This article discusses the presence of unique landscape elements (post-marl hollows) in an intensively operated farming region. The selected case study (the environs of Krotoszyn in the Wielkopolska region, Poland) represents an example of a human-designed landscape in which post-marl hollows (PMH) were created as a consequence of the soil-marling process. PMH are vital ecological habitats which have an influence on the high quality of the rural landscape. Currently, as PMH are undergoing the vanishing process, it seems essential to find a solution to maintain these unique landscape elements.
The main aim of this paper is to analyse human-nature relationships during the current changes taking place in the agricultural landscape in order to get the answer to the question: how is this affecting the PMH? The study evaluates farmers’ pro-environmental behaviour and defines their identity with the local landscape that has been beneficial in predicting the forthcoming shaping of the landscape. The data describing the PMH were collected in the years 1998-2016, while conducting cartographic analysis, a literature review and repetitive field research. Additionally, remote sensing and geoportal database were used to analyse the PMH changes. Also, interviews and discussions with farmers and representatives of the local administrative body were conducted.
Results indicated that local rural communities are little concerned about the environment, particularly when it pertains to the issue of conservation of the local landscape heritage (i.e. PMH). In addition, the lack of support from the administrative body makes more difficult the opportunity to maintain a unique landscape pattern, as described in this paper.
This study refers to the shapes in which space and time can become traumatic memories. The venture between time and space mimes an identity breach both in the personal and collective history. The deportation represented the wound in the German history for whether Germans from Romania or from different other countries under Soviet influence at the end of the Second World War. The events that occurred during the Second World War affected the entire world and the consequences of the war were catastrophic for Germany as it was losing the war. Also the consequences of losing the war by Germany were noticed by the German ethnics who lived in the areas occupied by Russia. Germans were picked up for deportation with the sole purpose of using them for rebuilding the economy and infrastructure of the Soviet Union.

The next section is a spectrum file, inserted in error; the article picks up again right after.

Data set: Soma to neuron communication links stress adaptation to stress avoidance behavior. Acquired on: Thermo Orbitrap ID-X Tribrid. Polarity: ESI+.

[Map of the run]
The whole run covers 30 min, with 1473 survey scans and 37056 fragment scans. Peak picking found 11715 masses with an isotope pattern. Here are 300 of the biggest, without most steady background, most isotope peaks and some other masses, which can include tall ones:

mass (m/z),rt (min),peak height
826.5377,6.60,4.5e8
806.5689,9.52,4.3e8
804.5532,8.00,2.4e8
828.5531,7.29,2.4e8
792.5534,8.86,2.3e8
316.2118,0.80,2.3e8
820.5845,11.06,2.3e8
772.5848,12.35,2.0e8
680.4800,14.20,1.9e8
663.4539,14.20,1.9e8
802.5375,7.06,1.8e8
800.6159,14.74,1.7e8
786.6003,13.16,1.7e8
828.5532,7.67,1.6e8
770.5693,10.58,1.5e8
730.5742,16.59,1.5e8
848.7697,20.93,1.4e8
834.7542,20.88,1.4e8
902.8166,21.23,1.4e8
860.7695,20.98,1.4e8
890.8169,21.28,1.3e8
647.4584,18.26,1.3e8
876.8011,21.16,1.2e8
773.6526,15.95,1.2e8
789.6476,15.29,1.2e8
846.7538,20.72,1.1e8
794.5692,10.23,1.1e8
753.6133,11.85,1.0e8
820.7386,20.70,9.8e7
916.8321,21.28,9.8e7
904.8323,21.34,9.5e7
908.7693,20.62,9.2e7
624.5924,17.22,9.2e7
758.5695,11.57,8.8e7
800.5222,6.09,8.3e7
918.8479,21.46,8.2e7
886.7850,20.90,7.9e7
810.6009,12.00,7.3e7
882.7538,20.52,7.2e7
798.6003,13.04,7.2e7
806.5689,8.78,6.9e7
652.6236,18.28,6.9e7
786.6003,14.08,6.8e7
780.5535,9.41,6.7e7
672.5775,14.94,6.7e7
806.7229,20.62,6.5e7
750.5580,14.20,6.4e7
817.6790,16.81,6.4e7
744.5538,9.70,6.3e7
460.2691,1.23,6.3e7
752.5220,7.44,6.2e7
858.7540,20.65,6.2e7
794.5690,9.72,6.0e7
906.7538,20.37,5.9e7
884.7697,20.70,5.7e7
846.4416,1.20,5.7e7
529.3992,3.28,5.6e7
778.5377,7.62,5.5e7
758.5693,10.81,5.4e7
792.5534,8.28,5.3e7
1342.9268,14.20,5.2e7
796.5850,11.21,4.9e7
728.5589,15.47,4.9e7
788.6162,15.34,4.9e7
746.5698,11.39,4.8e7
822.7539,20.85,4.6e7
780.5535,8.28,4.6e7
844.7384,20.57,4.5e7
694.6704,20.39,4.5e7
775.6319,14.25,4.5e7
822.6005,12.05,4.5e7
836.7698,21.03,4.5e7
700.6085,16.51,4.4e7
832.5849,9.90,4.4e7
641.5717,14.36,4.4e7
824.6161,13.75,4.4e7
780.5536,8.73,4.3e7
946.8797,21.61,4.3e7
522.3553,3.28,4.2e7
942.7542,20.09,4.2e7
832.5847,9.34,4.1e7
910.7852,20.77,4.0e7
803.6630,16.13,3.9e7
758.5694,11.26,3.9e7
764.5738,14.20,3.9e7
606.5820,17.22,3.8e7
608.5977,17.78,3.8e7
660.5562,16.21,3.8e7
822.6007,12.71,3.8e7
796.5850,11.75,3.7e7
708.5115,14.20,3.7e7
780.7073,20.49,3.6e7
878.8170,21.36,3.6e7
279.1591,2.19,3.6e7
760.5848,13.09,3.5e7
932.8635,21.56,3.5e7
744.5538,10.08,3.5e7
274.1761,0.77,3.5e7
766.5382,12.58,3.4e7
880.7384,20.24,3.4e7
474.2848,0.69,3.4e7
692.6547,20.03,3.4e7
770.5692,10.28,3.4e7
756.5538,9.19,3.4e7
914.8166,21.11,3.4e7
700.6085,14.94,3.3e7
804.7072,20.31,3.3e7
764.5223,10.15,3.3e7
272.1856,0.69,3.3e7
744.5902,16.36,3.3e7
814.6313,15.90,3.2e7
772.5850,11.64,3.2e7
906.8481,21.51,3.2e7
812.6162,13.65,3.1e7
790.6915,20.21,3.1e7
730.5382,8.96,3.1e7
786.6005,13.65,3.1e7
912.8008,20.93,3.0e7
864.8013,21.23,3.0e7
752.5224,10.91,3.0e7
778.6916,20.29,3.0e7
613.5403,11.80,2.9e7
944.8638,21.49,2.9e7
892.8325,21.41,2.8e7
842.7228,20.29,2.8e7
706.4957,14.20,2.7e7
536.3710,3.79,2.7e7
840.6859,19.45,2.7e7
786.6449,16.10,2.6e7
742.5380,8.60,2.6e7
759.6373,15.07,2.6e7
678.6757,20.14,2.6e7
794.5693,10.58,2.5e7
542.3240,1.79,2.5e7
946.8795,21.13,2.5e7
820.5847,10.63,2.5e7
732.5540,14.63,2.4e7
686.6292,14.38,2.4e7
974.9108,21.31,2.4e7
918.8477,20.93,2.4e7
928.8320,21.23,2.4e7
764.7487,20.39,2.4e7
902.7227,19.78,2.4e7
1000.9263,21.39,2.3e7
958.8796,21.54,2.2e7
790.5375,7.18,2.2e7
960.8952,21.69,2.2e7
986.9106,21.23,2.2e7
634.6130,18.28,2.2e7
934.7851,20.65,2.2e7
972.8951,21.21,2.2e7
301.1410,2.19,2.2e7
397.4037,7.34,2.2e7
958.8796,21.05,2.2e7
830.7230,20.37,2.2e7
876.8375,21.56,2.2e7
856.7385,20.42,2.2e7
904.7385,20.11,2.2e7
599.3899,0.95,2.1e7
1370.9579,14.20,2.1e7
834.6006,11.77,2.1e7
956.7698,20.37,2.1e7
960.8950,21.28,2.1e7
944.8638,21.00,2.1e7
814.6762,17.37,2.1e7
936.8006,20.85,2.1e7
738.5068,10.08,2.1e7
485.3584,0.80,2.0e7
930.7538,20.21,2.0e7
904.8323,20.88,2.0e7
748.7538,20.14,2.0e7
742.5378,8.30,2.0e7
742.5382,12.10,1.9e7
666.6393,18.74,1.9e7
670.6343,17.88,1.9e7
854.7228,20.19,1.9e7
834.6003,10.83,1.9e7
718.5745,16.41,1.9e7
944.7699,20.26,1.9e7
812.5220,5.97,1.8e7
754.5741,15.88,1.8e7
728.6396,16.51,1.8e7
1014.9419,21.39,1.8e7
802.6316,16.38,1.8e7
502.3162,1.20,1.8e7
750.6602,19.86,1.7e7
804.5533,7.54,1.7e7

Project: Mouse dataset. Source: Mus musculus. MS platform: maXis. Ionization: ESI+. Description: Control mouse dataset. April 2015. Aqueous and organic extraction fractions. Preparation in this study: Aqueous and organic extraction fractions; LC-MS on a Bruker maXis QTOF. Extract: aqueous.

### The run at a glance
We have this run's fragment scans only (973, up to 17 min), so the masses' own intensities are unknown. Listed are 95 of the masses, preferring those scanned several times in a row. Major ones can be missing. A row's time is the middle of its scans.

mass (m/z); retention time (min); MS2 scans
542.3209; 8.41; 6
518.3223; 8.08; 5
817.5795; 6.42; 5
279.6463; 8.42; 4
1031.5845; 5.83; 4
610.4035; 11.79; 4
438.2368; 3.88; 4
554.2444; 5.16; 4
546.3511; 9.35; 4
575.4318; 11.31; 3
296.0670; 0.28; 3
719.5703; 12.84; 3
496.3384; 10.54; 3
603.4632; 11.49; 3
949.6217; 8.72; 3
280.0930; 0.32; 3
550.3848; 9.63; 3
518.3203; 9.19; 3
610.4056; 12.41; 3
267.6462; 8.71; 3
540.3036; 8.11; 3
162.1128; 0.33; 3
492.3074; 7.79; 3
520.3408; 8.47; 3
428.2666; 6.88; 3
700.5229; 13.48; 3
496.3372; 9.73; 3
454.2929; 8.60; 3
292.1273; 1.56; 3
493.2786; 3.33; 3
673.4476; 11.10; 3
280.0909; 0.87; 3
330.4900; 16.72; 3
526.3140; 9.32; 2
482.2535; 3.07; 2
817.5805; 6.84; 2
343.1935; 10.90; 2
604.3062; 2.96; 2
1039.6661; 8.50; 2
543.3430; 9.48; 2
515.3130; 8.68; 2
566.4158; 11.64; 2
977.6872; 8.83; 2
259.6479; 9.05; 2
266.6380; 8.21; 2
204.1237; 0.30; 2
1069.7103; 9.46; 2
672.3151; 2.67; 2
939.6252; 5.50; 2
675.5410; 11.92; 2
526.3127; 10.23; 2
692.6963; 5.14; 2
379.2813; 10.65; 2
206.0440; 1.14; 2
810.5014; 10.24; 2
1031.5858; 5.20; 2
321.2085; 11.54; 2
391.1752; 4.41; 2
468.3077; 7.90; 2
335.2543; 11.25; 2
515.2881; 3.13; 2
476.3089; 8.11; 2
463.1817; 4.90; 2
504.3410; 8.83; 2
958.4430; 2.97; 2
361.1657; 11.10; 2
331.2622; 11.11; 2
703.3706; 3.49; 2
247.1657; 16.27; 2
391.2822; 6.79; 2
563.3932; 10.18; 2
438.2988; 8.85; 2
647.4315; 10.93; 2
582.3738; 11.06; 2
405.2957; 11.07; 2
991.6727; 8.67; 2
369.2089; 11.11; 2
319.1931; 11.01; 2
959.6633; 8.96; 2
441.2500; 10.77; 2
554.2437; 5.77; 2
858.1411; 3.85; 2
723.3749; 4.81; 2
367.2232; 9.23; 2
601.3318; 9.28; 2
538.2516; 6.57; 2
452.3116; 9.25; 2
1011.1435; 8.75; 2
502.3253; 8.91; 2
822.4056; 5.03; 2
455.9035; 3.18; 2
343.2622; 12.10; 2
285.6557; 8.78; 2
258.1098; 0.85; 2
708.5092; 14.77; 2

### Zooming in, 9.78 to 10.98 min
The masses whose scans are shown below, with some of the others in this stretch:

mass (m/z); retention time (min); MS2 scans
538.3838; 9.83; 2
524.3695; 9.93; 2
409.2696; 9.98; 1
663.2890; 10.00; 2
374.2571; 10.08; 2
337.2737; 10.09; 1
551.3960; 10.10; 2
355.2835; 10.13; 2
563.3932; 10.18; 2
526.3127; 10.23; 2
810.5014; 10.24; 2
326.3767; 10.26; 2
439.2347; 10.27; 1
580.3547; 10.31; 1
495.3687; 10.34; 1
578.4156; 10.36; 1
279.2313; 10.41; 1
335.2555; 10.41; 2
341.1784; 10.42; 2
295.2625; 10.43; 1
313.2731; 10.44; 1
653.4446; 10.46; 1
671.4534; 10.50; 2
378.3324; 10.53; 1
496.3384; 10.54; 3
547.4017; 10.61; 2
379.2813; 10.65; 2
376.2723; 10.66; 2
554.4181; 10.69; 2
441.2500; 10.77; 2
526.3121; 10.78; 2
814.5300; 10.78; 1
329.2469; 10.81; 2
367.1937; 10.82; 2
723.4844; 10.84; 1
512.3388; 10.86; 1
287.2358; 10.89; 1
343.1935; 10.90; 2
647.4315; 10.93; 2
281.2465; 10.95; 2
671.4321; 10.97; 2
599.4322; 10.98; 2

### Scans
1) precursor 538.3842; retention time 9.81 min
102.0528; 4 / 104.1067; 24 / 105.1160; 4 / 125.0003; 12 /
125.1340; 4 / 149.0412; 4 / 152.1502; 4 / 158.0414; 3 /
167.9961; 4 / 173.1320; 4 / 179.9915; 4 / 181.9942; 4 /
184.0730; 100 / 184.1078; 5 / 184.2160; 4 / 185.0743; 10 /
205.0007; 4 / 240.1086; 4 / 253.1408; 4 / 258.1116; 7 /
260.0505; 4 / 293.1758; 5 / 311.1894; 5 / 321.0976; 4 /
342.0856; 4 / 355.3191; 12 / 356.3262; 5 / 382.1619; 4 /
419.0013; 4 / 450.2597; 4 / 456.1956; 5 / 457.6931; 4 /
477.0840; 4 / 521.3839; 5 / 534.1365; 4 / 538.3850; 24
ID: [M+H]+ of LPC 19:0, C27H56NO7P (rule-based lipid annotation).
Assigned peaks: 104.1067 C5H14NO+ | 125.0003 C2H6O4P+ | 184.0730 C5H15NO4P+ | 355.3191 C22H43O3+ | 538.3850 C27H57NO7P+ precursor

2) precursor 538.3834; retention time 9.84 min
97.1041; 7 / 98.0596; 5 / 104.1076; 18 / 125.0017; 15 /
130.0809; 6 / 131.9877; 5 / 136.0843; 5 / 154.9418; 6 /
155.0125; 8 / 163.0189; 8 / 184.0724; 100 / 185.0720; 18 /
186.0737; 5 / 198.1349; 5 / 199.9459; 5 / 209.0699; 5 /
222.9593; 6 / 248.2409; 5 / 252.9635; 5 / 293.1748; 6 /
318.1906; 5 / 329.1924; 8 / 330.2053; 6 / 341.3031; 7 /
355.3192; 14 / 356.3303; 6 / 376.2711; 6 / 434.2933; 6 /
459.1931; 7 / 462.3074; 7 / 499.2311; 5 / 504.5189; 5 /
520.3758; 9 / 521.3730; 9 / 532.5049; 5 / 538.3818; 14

Memories of the deported, collected through interview, represent the unique source of documentary material which is also a cry for help over the drama and horrors of deportations that are now more real than ever and can be seen in physical and psychological traumas that are now visible scars.
Over the centuries a community’s built heritage was shaped according to the members’ needs and skills, using the available resources, making it comparable to a palimpsest on which the evidence of every change was preserved in distinct layers. Based on historical documents, illustrations and recent observations, the purpose of this approach is to increase the level of understanding and preservation of historical monuments with their rich cultural significance, using as an example the less known, recently rehabilitated Rupea Fortress, in Brașov County. It is clear that the rehabilitation was focused exclusively on the technical side, proved by the lack of a well managed tour guide system with authorised guides and the lack of additional studies to the main project, making this approach well timed. The basalt cliff on which the fortress was strategically built is also a natural monument (IUCN Category III), considered as a geological heritage itself, increasing the uniqueness of this representative historic site. The distinctive perceptual skyline of this landmarks is part of the collective memory, local history and identity which justifies all the conservation and research efforts for the future generations, as part of long-term and sustainable development.